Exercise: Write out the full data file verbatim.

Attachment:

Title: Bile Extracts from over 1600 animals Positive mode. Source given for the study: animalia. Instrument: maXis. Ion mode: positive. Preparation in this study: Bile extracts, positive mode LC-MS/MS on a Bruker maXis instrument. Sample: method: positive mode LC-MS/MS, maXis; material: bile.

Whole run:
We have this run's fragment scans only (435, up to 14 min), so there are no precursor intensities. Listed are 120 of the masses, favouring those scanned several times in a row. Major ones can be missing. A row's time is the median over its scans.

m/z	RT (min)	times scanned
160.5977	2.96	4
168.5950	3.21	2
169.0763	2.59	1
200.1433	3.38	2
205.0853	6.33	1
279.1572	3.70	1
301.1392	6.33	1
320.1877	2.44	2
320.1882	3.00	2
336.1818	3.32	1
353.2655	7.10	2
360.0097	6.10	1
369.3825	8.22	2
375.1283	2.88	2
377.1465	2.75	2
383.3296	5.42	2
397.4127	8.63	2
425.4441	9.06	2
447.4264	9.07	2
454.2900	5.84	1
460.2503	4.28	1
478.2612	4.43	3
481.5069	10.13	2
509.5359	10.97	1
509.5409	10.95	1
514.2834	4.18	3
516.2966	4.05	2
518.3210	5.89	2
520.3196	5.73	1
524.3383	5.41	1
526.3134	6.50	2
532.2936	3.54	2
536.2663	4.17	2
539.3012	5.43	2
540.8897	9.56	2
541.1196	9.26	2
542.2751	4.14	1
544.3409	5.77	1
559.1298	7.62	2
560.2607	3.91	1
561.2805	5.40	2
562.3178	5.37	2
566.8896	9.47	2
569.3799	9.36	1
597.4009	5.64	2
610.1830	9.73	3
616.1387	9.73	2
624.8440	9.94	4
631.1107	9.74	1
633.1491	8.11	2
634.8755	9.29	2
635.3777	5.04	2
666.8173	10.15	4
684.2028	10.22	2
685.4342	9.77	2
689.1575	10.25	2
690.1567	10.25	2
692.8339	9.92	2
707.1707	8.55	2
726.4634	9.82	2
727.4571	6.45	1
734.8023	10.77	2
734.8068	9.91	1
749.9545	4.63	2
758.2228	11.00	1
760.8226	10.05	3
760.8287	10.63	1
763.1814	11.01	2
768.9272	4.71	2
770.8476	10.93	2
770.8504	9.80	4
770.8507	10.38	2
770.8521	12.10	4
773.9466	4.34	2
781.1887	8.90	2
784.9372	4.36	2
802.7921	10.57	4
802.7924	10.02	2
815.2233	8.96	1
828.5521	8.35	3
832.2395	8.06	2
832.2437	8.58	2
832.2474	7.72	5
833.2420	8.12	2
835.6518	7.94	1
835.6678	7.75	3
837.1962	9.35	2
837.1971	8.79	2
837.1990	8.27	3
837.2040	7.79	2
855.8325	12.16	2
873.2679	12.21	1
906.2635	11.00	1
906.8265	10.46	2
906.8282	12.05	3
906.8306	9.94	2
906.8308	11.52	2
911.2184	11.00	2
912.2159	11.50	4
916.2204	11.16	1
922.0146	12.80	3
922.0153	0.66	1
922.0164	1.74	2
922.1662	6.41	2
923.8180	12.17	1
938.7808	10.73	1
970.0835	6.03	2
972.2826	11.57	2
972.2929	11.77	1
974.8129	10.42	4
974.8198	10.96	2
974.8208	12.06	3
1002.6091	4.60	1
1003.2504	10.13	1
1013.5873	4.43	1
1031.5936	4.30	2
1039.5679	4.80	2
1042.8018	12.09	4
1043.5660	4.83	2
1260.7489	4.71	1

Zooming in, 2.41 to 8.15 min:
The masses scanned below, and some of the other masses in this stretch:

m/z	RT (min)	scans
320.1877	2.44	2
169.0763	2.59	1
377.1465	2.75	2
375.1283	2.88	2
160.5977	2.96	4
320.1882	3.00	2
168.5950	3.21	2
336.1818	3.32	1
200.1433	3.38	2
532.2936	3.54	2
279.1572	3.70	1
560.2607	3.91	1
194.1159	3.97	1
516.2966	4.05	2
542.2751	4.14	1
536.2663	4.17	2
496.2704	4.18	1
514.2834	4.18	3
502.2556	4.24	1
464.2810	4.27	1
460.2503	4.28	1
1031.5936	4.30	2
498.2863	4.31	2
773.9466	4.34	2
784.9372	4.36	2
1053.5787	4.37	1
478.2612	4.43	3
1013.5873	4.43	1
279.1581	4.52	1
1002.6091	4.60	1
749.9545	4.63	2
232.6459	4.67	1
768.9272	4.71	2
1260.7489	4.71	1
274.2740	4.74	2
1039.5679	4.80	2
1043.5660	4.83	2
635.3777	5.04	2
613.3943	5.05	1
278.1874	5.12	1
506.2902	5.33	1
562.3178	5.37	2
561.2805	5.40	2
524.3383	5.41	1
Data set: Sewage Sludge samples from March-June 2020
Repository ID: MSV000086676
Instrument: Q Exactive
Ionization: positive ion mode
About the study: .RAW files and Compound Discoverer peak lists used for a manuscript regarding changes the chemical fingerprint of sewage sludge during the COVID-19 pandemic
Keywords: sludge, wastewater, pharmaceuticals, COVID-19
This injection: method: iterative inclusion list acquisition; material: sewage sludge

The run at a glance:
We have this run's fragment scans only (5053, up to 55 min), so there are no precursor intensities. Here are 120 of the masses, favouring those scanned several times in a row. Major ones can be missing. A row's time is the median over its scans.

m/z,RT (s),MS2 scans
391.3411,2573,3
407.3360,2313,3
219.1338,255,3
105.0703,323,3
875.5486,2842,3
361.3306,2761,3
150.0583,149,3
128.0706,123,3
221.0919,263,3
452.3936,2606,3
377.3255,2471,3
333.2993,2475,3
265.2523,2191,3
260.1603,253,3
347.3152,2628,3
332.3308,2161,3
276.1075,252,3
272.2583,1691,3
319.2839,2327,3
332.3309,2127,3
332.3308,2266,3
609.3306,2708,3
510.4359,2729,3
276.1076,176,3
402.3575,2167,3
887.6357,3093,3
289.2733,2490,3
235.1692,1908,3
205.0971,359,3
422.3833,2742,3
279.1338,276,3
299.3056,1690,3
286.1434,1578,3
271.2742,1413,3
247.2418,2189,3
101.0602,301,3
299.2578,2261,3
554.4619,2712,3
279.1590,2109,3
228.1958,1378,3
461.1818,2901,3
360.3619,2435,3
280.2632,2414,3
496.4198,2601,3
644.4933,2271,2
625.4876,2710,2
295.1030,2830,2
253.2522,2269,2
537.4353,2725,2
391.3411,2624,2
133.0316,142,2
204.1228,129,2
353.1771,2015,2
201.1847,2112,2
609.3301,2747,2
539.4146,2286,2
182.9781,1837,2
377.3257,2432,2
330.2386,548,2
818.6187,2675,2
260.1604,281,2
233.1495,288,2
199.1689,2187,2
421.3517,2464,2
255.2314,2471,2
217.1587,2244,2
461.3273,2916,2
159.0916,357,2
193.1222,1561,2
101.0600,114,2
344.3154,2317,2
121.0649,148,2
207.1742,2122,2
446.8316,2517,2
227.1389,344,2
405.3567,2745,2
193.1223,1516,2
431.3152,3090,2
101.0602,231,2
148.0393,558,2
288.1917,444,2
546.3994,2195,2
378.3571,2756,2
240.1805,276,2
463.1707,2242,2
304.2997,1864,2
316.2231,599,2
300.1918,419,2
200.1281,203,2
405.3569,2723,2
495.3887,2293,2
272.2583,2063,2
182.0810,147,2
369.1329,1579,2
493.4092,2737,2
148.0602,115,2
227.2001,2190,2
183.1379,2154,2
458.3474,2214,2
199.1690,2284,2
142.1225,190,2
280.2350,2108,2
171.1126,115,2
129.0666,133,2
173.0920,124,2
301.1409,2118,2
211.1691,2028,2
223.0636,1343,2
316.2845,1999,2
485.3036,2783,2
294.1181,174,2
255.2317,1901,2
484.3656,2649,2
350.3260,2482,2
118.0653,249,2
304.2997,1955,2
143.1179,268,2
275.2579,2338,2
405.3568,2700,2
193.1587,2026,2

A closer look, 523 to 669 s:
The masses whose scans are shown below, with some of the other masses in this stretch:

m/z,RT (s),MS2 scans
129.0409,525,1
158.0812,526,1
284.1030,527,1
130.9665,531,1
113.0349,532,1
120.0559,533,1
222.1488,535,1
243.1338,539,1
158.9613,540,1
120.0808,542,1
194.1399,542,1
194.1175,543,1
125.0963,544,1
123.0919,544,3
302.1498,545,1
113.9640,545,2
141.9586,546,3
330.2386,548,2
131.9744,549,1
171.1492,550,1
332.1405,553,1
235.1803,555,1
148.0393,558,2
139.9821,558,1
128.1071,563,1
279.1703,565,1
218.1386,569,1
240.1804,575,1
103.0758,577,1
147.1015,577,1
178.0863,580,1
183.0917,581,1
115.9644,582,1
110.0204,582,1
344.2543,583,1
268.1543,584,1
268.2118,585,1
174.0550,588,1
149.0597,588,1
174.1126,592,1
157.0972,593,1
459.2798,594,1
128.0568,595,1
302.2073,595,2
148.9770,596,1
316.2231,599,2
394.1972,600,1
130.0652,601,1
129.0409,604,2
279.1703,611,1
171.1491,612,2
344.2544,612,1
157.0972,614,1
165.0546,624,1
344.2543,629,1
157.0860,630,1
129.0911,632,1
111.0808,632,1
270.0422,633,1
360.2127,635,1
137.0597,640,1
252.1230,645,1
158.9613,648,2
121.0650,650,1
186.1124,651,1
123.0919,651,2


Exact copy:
Title: Bile Extracts from over 1600 animals Positive mode. Source given for the study: animalia. Instrument: maXis. Ion mode: positive. Preparation in this study: Bile extracts, positive mode LC-MS/MS on a Bruker maXis instrument. Sample: method: positive mode LC-MS/MS, maXis; material: bile.

Whole run:
We have this run's fragment scans only (435, up to 14 min), so there are no precursor intensities. Listed are 120 of the masses, favouring those scanned several times in a row. Major ones can be missing. A row's time is the median over its scans.

m/z	RT (min)	times scanned
160.5977	2.96	4
168.5950	3.21	2
169.0763	2.59	1
200.1433	3.38	2
205.0853	6.33	1
279.1572	3.70	1
301.1392	6.33	1
320.1877	2.44	2
320.1882	3.00	2
336.1818	3.32	1
353.2655	7.10	2
360.0097	6.10	1
369.3825	8.22	2
375.1283	2.88	2
377.1465	2.75	2
383.3296	5.42	2
397.4127	8.63	2
425.4441	9.06	2
447.4264	9.07	2
454.2900	5.84	1
460.2503	4.28	1
478.2612	4.43	3
481.5069	10.13	2
509.5359	10.97	1
509.5409	10.95	1
514.2834	4.18	3
516.2966	4.05	2
518.3210	5.89	2
520.3196	5.73	1
524.3383	5.41	1
526.3134	6.50	2
532.2936	3.54	2
536.2663	4.17	2
539.3012	5.43	2
540.8897	9.56	2
541.1196	9.26	2
542.2751	4.14	1
544.3409	5.77	1
559.1298	7.62	2
560.2607	3.91	1
561.2805	5.40	2
562.3178	5.37	2
566.8896	9.47	2
569.3799	9.36	1
597.4009	5.64	2
610.1830	9.73	3
616.1387	9.73	2
624.8440	9.94	4
631.1107	9.74	1
633.1491	8.11	2
634.8755	9.29	2
635.3777	5.04	2
666.8173	10.15	4
684.2028	10.22	2
685.4342	9.77	2
689.1575	10.25	2
690.1567	10.25	2
692.8339	9.92	2
707.1707	8.55	2
726.4634	9.82	2
727.4571	6.45	1
734.8023	10.77	2
734.8068	9.91	1
749.9545	4.63	2
758.2228	11.00	1
760.8226	10.05	3
760.8287	10.63	1
763.1814	11.01	2
768.9272	4.71	2
770.8476	10.93	2
770.8504	9.80	4
770.8507	10.38	2
770.8521	12.10	4
773.9466	4.34	2
781.1887	8.90	2
784.9372	4.36	2
802.7921	10.57	4
802.7924	10.02	2
815.2233	8.96	1
828.5521	8.35	3
832.2395	8.06	2
832.2437	8.58	2
832.2474	7.72	5
833.2420	8.12	2
835.6518	7.94	1
835.6678	7.75	3
837.1962	9.35	2
837.1971	8.79	2
837.1990	8.27	3
837.2040	7.79	2
855.8325	12.16	2
873.2679	12.21	1
906.2635	11.00	1
906.8265	10.46	2
906.8282	12.05	3
906.8306	9.94	2
906.8308	11.52	2
911.2184	11.00	2
912.2159	11.50	4
916.2204	11.16	1
922.0146	12.80	3
922.0153	0.66	1
922.0164	1.74	2
922.1662	6.41	2
923.8180	12.17	1
938.7808	10.73	1
970.0835	6.03	2
972.2826	11.57	2
972.2929	11.77	1
974.8129	10.42	4
974.8198	10.96	2
974.8208	12.06	3
1002.6091	4.60	1
1003.2504	10.13	1
1013.5873	4.43	1
1031.5936	4.30	2
1039.5679	4.80	2
1042.8018	12.09	4
1043.5660	4.83	2
1260.7489	4.71	1

Zooming in, 2.41 to 8.15 min:
The masses scanned below, and some of the other masses in this stretch:

m/z	RT (min)	scans
320.1877	2.44	2
169.0763	2.59	1
377.1465	2.75	2
375.1283	2.88	2
160.5977	2.96	4
320.1882	3.00	2
168.5950	3.21	2
336.1818	3.32	1
200.1433	3.38	2
532.2936	3.54	2
279.1572	3.70	1
560.2607	3.91	1
194.1159	3.97	1
516.2966	4.05	2
542.2751	4.14	1
536.2663	4.17	2
496.2704	4.18	1
514.2834	4.18	3
502.2556	4.24	1
464.2810	4.27	1
460.2503	4.28	1
1031.5936	4.30	2
498.2863	4.31	2
773.9466	4.34	2
784.9372	4.36	2
1053.5787	4.37	1
478.2612	4.43	3
1013.5873	4.43	1
279.1581	4.52	1
1002.6091	4.60	1
749.9545	4.63	2
232.6459	4.67	1
768.9272	4.71	2
1260.7489	4.71	1
274.2740	4.74	2
1039.5679	4.80	2
1043.5660	4.83	2
635.3777	5.04	2
613.3943	5.05	1
278.1874	5.12	1
506.2902	5.33	1
562.3178	5.37	2
561.2805	5.40	2
524.3383	5.41	1
Data set: Sewage Sludge samples from March-June 2020
Repository ID: MSV000086676
Instrument: Q Exactive
Ionization: positive ion mode
About the study: .RAW files and Compound Discoverer peak lists used for a manuscript regarding changes the chemical fingerprint of sewage sludge during the COVID-19 pandemic
Keywords: sludge, wastewater, pharmaceuticals, COVID-19
This injection: method: iterative inclusion list acquisition; material: sewage sludge

The run at a glance:
We have this run's fragment scans only (5053, up to 55 min), so there are no precursor intensities. Here are 120 of the masses, favouring those scanned several times in a row. Major ones can be missing. A row's time is the median over its scans.

m/z,RT (s),MS2 scans
391.3411,2573,3
407.3360,2313,3
219.1338,255,3
105.0703,323,3
875.5486,2842,3
361.3306,2761,3
150.0583,149,3
128.0706,123,3
221.0919,263,3
452.3936,2606,3
377.3255,2471,3
333.2993,2475,3
265.2523,2191,3
260.1603,253,3
347.3152,2628,3
332.3308,2161,3
276.1075,252,3
272.2583,1691,3
319.2839,2327,3
332.3309,2127,3
332.3308,2266,3
609.3306,2708,3
510.4359,2729,3
276.1076,176,3
402.3575,2167,3
887.6357,3093,3
289.2733,2490,3
235.1692,1908,3
205.0971,359,3
422.3833,2742,3
279.1338,276,3
299.3056,1690,3
286.1434,1578,3
271.2742,1413,3
247.2418,2189,3
101.0602,301,3
299.2578,2261,3
554.4619,2712,3
279.1590,2109,3
228.1958,1378,3
461.1818,2901,3
360.3619,2435,3
280.2632,2414,3
496.4198,2601,3
644.4933,2271,2
625.4876,2710,2
295.1030,2830,2
253.2522,2269,2
537.4353,2725,2
391.3411,2624,2
133.0316,142,2
204.1228,129,2
353.1771,2015,2
201.1847,2112,2
609.3301,2747,2
539.4146,2286,2
182.9781,1837,2
377.3257,2432,2
330.2386,548,2
818.6187,2675,2
260.1604,281,2
233.1495,288,2
199.1689,2187,2
421.3517,2464,2
255.2314,2471,2
217.1587,2244,2
461.3273,2916,2
159.0916,357,2
193.1222,1561,2
101.0600,114,2
344.3154,2317,2
121.0649,148,2
207.1742,2122,2
446.8316,2517,2
227.1389,344,2
405.3567,2745,2
193.1223,1516,2
431.3152,3090,2
101.0602,231,2
148.0393,558,2
288.1917,444,2
546.3994,2195,2
378.3571,2756,2
240.1805,276,2
463.1707,2242,2
304.2997,1864,2
316.2231,599,2
300.1918,419,2
200.1281,203,2
405.3569,2723,2
495.3887,2293,2
272.2583,2063,2
182.0810,147,2
369.1329,1579,2
493.4092,2737,2
148.0602,115,2
227.2001,2190,2
183.1379,2154,2
458.3474,2214,2
199.1690,2284,2
142.1225,190,2
280.2350,2108,2
171.1126,115,2
129.0666,133,2
173.0920,124,2
301.1409,2118,2
211.1691,2028,2
223.0636,1343,2
316.2845,1999,2
485.3036,2783,2
294.1181,174,2
255.2317,1901,2
484.3656,2649,2
350.3260,2482,2
118.0653,249,2
304.2997,1955,2
143.1179,268,2
275.2579,2338,2
405.3568,2700,2
193.1587,2026,2

A closer look, 523 to 669 s:
The masses whose scans are shown below, with some of the other masses in this stretch:

m/z,RT (s),MS2 scans
129.0409,525,1
158.0812,526,1
284.1030,527,1
130.9665,531,1
113.0349,532,1
120.0559,533,1
222.1488,535,1
243.1338,539,1
158.9613,540,1
120.0808,542,1
194.1399,542,1
194.1175,543,1
125.0963,544,1
123.0919,544,3
302.1498,545,1
113.9640,545,2
141.9586,546,3
330.2386,548,2
131.9744,549,1
171.1492,550,1
332.1405,553,1
235.1803,555,1
148.0393,558,2
139.9821,558,1
128.1071,563,1
279.1703,565,1
218.1386,569,1
240.1804,575,1
103.0758,577,1
147.1015,577,1
178.0863,580,1
183.0917,581,1
115.9644,582,1
110.0204,582,1
344.2543,583,1
268.1543,584,1
268.2118,585,1
174.0550,588,1
149.0597,588,1
174.1126,592,1
157.0972,593,1
459.2798,594,1
128.0568,595,1
302.2073,595,2
148.9770,596,1
316.2231,599,2
394.1972,600,1
130.0652,601,1
129.0409,604,2
279.1703,611,1
171.1491,612,2
344.2544,612,1
157.0972,614,1
165.0546,624,1
344.2543,629,1
157.0860,630,1
129.0911,632,1
111.0808,632,1
270.0422,633,1
360.2127,635,1
137.0597,640,1
252.1230,645,1
158.9613,648,2
121.0650,650,1
186.1124,651,1
123.0919,651,2